The war against the prescription drug epidemic in Florida wages on, with more and more people being arrested for illegal distribution of such drugs - including doctors and pharmacists. U.S. Attorney General Eric Holder went to Tampa, Florida to report the arrest of 22 people in Central Florida on charges of illegal prescription drug distribution; among the arrested were five doctors and two pharmacists. With the help of the new drug database as well as stricter enforcement policies, the days of illegally obtaining prescription narcotics may be slowly coming to an end.
Between 2005 and 2010, oxycodone-related deaths in Florida increased by 345 percent, according to Holder in his speech. Last year, there was an estimated 53 million oxycodone pills sold to medical practitioners in the United States, it is unbelievable to think that more than 85 percent were bought in Florida.
Drug tourism is a major problem in Florida, people travel across state lines into Florida to buy prescription narcotics with ease, only to travel to another state to sell them. On top of the 22 arrests, there were another fifteen people were indicted in a conspiracy to illegally obtain controlled substances and transport them to Kentucky, according to the Associated Press.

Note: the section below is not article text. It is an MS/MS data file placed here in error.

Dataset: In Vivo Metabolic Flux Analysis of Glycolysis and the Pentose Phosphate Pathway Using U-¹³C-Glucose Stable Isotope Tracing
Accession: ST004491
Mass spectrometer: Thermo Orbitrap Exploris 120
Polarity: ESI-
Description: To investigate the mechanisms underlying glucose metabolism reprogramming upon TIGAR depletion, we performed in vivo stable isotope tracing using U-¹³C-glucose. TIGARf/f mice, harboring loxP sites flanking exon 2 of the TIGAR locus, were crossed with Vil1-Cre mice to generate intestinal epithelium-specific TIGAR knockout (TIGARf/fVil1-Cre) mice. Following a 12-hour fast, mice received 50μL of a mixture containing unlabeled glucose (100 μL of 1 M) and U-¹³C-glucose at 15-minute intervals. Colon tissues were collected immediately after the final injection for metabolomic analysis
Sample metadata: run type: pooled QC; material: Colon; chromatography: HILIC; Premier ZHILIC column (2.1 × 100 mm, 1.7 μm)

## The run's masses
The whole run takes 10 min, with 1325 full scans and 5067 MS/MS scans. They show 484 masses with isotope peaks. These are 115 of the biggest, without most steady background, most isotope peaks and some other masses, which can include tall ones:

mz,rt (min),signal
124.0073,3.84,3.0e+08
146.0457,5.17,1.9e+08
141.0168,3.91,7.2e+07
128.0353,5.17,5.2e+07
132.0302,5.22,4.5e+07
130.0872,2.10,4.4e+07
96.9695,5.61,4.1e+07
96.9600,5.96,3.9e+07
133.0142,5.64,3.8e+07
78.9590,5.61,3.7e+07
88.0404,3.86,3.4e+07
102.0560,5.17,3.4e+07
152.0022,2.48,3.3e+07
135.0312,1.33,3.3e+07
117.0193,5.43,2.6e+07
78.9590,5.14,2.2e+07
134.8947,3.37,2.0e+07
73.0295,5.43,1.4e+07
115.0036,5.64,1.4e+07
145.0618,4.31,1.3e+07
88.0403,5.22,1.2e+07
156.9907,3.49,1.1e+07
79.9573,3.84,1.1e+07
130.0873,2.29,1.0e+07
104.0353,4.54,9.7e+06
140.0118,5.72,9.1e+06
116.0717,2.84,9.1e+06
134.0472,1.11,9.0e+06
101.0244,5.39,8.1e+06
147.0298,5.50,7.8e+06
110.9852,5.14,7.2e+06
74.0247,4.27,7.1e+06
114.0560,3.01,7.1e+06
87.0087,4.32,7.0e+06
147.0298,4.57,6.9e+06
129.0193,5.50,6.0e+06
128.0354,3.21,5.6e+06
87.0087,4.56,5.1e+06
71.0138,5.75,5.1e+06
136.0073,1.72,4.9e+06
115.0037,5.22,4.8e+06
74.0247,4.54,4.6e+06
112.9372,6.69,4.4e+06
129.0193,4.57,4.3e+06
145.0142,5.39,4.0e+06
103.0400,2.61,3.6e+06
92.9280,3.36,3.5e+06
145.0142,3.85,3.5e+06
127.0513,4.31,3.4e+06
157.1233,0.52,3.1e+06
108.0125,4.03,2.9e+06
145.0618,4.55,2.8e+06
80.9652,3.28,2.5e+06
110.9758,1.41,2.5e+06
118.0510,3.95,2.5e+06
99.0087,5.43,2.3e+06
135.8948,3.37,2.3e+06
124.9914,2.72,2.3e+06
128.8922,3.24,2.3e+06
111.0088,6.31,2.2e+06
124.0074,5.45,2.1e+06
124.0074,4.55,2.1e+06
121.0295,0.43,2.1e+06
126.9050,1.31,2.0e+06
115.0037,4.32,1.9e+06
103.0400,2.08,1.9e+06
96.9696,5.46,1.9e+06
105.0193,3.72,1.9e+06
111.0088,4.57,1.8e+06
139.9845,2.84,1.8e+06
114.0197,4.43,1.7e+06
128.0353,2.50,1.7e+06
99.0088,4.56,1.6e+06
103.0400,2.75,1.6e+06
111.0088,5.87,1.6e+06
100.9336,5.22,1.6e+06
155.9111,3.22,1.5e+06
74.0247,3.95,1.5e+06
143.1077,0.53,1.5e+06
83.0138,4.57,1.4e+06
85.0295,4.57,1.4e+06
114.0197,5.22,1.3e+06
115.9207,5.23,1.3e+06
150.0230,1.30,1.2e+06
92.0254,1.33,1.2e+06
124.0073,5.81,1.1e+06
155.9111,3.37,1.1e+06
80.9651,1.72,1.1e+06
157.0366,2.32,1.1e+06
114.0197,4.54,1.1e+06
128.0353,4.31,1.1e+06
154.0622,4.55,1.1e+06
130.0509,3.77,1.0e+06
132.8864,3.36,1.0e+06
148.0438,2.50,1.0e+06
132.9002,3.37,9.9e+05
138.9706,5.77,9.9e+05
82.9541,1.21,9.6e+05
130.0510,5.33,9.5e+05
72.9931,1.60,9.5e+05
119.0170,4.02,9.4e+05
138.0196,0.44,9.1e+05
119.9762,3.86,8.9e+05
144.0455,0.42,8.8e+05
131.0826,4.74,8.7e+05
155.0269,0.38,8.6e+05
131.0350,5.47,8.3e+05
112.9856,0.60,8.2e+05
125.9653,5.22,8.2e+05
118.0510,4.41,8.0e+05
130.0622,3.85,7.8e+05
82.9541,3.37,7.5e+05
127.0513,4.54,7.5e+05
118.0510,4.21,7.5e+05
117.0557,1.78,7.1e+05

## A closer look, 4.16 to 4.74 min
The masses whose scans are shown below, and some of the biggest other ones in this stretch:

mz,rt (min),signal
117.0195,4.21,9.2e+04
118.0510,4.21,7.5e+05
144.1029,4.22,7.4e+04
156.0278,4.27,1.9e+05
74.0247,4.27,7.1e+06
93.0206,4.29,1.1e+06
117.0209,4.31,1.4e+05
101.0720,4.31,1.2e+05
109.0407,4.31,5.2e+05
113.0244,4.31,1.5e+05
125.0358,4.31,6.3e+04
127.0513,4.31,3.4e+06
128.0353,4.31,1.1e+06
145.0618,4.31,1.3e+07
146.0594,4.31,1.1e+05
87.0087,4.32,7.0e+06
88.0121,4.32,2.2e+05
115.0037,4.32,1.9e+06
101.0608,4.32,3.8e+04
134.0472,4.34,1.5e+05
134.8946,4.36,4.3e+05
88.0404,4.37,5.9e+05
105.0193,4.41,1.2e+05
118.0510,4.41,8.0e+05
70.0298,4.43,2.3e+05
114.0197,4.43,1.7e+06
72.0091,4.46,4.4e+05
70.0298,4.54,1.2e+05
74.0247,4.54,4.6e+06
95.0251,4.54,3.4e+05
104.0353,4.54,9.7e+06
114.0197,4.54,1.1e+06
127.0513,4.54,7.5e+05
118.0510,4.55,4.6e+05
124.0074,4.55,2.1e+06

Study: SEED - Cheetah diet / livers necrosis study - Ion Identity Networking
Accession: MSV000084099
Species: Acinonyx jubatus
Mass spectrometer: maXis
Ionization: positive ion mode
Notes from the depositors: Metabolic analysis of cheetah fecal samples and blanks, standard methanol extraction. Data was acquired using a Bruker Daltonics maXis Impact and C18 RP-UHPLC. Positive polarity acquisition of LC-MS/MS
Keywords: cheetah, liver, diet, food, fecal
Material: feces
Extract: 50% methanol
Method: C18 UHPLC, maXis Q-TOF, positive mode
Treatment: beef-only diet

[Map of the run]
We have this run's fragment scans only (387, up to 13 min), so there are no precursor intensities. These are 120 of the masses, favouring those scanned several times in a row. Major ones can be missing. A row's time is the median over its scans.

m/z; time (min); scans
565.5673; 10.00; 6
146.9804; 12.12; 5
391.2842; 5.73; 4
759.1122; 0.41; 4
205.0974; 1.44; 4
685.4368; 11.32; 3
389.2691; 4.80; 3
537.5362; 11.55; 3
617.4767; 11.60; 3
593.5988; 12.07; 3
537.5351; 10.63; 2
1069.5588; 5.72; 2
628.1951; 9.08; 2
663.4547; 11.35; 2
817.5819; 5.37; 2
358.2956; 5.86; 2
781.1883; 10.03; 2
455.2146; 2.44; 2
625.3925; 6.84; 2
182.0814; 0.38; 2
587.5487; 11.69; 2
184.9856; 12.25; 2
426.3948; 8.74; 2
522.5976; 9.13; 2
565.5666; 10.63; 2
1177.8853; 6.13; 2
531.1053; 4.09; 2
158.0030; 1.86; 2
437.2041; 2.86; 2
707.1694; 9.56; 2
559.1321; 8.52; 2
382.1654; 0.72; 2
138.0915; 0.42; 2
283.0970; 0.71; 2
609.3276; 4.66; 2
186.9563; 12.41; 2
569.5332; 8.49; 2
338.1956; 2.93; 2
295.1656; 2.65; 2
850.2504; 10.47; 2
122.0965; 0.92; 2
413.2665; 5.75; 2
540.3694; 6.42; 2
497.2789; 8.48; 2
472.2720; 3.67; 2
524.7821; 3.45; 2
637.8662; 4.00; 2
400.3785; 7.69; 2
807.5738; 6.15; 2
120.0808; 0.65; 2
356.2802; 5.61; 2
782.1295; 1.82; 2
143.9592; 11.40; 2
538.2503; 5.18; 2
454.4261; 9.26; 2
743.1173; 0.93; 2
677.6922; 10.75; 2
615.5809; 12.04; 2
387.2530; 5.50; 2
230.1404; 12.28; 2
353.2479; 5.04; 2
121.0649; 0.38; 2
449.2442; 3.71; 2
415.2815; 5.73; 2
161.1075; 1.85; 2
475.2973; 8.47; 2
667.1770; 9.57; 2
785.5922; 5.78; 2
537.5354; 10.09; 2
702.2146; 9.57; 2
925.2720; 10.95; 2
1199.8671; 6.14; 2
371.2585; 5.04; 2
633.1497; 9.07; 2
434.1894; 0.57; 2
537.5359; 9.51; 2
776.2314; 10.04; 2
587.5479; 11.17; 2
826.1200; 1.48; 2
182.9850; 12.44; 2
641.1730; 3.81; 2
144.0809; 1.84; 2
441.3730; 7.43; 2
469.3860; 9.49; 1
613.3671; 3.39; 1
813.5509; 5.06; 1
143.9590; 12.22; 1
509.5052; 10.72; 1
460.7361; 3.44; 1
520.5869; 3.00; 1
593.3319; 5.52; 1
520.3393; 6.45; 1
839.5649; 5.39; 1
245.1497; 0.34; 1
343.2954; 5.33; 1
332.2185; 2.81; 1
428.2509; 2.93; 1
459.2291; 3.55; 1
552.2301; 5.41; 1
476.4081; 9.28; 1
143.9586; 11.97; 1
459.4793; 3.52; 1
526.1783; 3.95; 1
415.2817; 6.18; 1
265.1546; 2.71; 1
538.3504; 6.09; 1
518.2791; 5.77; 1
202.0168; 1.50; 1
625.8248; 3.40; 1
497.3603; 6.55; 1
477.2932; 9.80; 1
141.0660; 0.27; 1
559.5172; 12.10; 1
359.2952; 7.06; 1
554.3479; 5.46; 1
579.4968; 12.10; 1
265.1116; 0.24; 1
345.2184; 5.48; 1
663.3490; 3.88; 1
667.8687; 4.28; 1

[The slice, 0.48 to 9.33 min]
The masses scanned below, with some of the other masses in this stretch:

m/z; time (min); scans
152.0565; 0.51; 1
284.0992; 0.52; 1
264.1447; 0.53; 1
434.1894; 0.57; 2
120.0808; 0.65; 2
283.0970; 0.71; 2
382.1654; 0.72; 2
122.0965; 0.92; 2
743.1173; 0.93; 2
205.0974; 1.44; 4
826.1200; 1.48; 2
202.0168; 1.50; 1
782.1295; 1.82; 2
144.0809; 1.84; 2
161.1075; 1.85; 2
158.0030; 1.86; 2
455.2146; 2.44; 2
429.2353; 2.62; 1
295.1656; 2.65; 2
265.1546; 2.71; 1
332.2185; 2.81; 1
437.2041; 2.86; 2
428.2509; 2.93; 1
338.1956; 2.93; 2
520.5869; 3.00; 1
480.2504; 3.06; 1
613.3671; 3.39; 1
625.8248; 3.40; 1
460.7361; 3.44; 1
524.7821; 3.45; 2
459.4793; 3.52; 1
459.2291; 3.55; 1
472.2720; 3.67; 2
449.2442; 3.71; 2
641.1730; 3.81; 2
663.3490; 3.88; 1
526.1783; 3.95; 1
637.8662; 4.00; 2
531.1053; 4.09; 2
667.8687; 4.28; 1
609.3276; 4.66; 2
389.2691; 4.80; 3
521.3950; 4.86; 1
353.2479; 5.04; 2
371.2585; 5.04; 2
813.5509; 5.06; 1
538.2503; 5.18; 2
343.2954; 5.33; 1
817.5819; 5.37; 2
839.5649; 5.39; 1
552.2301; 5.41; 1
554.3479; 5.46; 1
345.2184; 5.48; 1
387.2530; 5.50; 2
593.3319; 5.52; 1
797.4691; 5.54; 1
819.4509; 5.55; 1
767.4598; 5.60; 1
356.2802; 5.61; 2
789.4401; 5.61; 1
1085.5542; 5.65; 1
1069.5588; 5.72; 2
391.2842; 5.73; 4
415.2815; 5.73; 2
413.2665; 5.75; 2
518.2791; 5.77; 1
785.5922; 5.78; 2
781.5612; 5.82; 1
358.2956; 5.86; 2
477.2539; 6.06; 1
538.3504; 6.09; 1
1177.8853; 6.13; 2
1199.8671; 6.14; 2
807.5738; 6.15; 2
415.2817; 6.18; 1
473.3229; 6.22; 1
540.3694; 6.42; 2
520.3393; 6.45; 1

“The days of easily acquiring these drugs from corrupt doctors and pharmacists is coming to an end,” Holder said. He announced a Drug Enforcement Administration Tactical Diversion Squad is being created in Orlando to shut down:
- “pill mills”
- prescription forgery rings
- illegal online pharmacies
These squads are already operating in 40 cities, including Tampa and Miami and should be quite effective in curbing the raging epidemic. Florida, as well as number of other states, needs to be vigilant if they are ever going to have a significant impact regarding this problem. We need to better educate people as to the dangers associated with prescription narcotics because many people believe that they are safer than illegal drugs - which is simply not the case.